Thirty years after their début, James’ 12th full-length studio album Girl At The End Of The World shows the band still has a lot to offer. They’ve had plenty of ups and downs in their career, but they’ve never stagnated on a journey that has seen them reinvent themselves several times over: from jangly indie guitar rock and baggy/Madchester psychedelia to a more ambient, even experimental sound with Brian Eno.
James’s previous offering La Petite Mort (2014) was a moving exercise in catharsis based on front man Tim Booth’s personal lyrics about mortality. Though by no means without its miserable moments, Girl At The End Of The World is overall a much more positive and uplifting album, even if it doesn’t have the same emotional depth.
Made with the same producer Max Dingel (plus input from long-time collaborator Eno), the new release sounds quite different. Without being out-and-out electronica, Girl at the End of the World foregrounds keyboards over guitars and mixes in dance beats: the band may be well into their fifties now but the music crackles with youthful verve.
Bitch is a great opener. With the vocals not entering until about halfway through, the track is driven by Jim Glennie’s pulsing bass and Mark Hunter’s shimmering synths. It has a krautrock/early New Order feel, fizzing with nervous energy as Booth characteristically gives vent to his self-directed frustrations. To My Surprise is also edgy synth-pop, with Booth angrily asking “Were you just born an asshole?”
In contrast, the euphoric message of Nothing But Love is loud and clear: “Nothing but love gives the world some meaning.” Stretching a bit too hard for Sit Down sing-along anthemic status, it features a big chorus with soaring group backing vocals. Attention is an equally affirmative love song, starting as a piano ballad but turning unexpectedly into a pumping dance number with a techno vibe.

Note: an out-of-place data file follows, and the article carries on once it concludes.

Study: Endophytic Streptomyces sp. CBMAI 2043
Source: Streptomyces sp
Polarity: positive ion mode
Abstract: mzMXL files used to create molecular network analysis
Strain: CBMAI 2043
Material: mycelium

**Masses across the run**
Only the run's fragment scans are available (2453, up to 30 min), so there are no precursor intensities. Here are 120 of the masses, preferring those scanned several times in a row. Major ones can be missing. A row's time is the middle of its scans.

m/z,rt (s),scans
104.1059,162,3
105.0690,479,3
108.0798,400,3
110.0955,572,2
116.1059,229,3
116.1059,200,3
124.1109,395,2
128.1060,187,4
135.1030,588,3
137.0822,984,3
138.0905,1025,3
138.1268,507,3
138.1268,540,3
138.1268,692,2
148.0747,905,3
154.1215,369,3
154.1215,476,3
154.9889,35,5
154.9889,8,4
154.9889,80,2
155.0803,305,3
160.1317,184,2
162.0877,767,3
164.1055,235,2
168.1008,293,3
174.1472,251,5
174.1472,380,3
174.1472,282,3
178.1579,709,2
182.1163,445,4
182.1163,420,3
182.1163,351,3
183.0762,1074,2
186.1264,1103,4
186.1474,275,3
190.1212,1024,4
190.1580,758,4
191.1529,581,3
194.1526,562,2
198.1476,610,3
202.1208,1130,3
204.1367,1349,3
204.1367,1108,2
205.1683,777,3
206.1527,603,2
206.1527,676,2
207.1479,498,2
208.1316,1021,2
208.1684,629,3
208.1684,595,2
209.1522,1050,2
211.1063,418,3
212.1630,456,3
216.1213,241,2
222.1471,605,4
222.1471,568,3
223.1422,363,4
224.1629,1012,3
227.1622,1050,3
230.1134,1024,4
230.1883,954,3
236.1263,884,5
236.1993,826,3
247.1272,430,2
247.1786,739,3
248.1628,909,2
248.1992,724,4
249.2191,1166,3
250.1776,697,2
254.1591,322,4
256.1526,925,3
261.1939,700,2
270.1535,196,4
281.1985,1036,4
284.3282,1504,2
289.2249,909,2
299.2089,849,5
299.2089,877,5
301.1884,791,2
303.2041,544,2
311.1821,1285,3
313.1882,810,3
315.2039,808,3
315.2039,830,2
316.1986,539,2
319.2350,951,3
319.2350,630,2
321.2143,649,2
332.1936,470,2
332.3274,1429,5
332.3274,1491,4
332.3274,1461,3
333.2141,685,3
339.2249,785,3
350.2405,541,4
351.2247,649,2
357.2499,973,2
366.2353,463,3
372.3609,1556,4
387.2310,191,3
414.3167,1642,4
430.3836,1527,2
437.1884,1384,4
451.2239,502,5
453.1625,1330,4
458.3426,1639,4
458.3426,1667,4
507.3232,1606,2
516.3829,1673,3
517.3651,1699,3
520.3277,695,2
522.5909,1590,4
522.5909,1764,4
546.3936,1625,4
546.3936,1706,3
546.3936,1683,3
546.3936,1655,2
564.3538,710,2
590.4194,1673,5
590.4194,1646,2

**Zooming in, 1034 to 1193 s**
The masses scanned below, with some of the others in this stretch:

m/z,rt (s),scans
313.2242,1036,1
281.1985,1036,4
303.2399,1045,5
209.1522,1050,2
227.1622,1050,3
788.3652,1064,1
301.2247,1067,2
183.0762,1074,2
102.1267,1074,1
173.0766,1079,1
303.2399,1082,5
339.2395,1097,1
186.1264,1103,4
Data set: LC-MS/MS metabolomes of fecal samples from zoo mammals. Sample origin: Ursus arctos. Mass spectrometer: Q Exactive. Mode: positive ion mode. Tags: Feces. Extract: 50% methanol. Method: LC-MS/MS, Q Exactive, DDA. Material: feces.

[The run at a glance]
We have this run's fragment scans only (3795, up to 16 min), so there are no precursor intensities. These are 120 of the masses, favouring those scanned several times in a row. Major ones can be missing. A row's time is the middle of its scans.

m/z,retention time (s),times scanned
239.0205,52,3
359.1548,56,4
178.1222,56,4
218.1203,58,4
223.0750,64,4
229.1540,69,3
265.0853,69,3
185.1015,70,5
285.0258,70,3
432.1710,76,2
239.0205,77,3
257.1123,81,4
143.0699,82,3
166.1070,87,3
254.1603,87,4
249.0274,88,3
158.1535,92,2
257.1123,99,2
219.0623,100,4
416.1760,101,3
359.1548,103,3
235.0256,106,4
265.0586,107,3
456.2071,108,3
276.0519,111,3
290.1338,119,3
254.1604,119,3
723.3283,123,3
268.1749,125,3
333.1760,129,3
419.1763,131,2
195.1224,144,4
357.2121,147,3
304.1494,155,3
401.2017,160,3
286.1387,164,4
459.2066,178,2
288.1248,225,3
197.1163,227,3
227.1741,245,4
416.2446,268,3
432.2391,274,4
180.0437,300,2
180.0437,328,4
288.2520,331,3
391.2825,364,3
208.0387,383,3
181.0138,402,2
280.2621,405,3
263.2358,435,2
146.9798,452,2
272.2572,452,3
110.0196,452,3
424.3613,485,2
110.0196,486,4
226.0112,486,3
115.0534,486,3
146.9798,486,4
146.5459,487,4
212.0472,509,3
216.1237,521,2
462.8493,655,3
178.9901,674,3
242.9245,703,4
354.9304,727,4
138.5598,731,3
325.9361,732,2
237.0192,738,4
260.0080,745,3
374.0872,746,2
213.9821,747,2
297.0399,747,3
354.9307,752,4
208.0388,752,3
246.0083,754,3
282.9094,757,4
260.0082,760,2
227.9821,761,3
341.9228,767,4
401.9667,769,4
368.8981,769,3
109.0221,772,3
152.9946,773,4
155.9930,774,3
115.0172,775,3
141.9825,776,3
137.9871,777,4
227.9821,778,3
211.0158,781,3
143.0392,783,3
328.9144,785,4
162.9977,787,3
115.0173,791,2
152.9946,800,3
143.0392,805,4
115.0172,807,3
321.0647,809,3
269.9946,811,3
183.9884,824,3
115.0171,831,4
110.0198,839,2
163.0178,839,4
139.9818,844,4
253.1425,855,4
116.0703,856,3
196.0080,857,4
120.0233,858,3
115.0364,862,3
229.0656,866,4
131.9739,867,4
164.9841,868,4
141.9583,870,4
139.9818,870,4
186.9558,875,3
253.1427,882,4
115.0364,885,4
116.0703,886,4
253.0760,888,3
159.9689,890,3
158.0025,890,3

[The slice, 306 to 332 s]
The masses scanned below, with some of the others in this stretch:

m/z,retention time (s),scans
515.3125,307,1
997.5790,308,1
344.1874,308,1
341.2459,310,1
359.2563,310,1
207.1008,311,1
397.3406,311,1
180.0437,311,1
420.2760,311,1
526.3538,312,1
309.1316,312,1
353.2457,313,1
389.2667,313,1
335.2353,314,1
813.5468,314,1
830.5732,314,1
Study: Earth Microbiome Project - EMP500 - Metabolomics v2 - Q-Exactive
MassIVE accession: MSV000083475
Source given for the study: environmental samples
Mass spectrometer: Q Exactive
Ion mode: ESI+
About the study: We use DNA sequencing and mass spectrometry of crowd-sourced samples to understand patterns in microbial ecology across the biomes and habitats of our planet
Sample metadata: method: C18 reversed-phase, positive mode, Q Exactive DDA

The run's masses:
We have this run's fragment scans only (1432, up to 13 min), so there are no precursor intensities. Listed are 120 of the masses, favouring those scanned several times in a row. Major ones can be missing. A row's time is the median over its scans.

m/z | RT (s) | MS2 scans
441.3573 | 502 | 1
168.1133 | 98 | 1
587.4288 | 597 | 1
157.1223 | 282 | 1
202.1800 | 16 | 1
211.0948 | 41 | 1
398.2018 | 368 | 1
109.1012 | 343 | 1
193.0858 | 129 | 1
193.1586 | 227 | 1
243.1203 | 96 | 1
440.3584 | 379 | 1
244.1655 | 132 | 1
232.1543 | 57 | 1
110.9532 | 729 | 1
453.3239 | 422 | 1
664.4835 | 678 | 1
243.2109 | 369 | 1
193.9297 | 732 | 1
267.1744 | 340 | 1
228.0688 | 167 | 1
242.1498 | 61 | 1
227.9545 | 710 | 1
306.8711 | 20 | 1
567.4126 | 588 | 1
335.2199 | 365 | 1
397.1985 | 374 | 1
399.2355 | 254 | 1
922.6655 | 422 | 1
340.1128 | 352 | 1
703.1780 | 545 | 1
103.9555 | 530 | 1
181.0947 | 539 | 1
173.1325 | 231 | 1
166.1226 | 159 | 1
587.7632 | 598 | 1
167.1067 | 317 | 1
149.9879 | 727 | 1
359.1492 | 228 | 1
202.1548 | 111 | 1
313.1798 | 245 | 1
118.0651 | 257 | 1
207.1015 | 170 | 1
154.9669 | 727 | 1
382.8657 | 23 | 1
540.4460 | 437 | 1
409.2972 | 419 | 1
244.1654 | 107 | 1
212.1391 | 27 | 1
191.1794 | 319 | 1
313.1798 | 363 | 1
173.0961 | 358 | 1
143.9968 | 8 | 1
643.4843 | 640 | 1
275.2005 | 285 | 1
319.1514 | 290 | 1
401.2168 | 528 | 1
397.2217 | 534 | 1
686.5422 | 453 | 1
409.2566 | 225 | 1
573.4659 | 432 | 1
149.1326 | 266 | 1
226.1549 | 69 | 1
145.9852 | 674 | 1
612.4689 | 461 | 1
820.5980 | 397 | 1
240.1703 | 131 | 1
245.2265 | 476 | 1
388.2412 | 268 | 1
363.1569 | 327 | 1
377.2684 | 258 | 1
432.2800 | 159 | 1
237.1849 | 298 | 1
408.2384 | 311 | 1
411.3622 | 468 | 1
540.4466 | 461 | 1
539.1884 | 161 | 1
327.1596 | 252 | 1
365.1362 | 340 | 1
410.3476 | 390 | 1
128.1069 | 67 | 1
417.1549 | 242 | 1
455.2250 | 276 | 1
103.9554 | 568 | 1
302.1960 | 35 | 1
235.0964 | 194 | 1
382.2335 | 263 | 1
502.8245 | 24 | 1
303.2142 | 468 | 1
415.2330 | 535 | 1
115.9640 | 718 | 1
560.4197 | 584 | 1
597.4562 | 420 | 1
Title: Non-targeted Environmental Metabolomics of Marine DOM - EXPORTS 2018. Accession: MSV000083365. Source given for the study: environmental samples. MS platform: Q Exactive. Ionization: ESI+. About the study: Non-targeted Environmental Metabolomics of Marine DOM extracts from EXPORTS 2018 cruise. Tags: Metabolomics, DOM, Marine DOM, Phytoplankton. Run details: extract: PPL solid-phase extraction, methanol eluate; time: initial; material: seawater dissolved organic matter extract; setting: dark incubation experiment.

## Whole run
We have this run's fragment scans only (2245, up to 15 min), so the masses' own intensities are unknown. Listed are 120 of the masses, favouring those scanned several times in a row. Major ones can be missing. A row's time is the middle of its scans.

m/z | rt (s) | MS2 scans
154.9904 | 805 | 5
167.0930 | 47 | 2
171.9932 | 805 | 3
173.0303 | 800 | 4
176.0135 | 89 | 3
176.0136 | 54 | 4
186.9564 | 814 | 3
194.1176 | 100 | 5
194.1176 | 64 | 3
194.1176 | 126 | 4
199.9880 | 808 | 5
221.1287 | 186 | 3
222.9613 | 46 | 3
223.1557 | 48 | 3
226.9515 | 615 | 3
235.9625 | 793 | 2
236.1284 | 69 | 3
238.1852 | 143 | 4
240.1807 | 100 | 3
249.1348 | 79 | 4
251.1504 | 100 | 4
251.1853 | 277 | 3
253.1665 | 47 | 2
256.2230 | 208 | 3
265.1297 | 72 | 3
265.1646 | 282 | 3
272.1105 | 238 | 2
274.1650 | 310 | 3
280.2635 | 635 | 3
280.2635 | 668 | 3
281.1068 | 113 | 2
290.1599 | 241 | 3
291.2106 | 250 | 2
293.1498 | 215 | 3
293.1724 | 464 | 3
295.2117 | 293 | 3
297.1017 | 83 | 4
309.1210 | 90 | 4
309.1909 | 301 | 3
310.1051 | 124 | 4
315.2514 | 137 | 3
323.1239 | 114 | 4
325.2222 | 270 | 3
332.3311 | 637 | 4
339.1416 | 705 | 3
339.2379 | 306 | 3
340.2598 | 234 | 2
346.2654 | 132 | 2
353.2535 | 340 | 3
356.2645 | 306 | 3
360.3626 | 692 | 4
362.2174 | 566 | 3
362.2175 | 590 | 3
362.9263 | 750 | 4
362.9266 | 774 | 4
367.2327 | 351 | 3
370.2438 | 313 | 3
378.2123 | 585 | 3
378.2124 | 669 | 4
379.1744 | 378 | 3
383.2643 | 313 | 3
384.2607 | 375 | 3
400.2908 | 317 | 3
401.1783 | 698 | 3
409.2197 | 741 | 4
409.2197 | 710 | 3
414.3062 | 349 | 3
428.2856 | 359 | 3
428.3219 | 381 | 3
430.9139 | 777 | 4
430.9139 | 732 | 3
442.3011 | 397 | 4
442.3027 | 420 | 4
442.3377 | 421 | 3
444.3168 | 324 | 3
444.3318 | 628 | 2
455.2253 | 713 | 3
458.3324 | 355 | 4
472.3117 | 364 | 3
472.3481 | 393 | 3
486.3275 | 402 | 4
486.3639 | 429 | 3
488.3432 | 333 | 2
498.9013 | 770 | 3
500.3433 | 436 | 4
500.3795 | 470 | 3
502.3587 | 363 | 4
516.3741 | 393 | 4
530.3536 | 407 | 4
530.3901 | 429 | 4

Dear John is a bubbly synth-led song about ending a relationship: “I wrote this song to tell you I’m leaving you / Afraid to say these words to your face / Must be better than a letter, text or email.” In Surfer’s Song the sound matches the words, with David Baynton-Power’s heart-beating drums building up tension as Booth’s vocals ride the crest (“All these thoughts cascading over me”), then are almost drowned out by a wave-like crashing of synths.
Catapult has a hard-edged, electronic groove, while the upbeat Move Down South is built on a pounding beat and echoing twangy guitar from Larry Gott. In Waking, Andy Diagram’s fine trumpet playing comes to the fore, with the title track ending the album on a hopeful note, still chasing the dream.
There are a couple of fillers on the album, but Girl At The End Of The World is a strong, distinctive addition to the band’s work. It’s good to see that James’s restless creativity continues unabated into their fourth decade.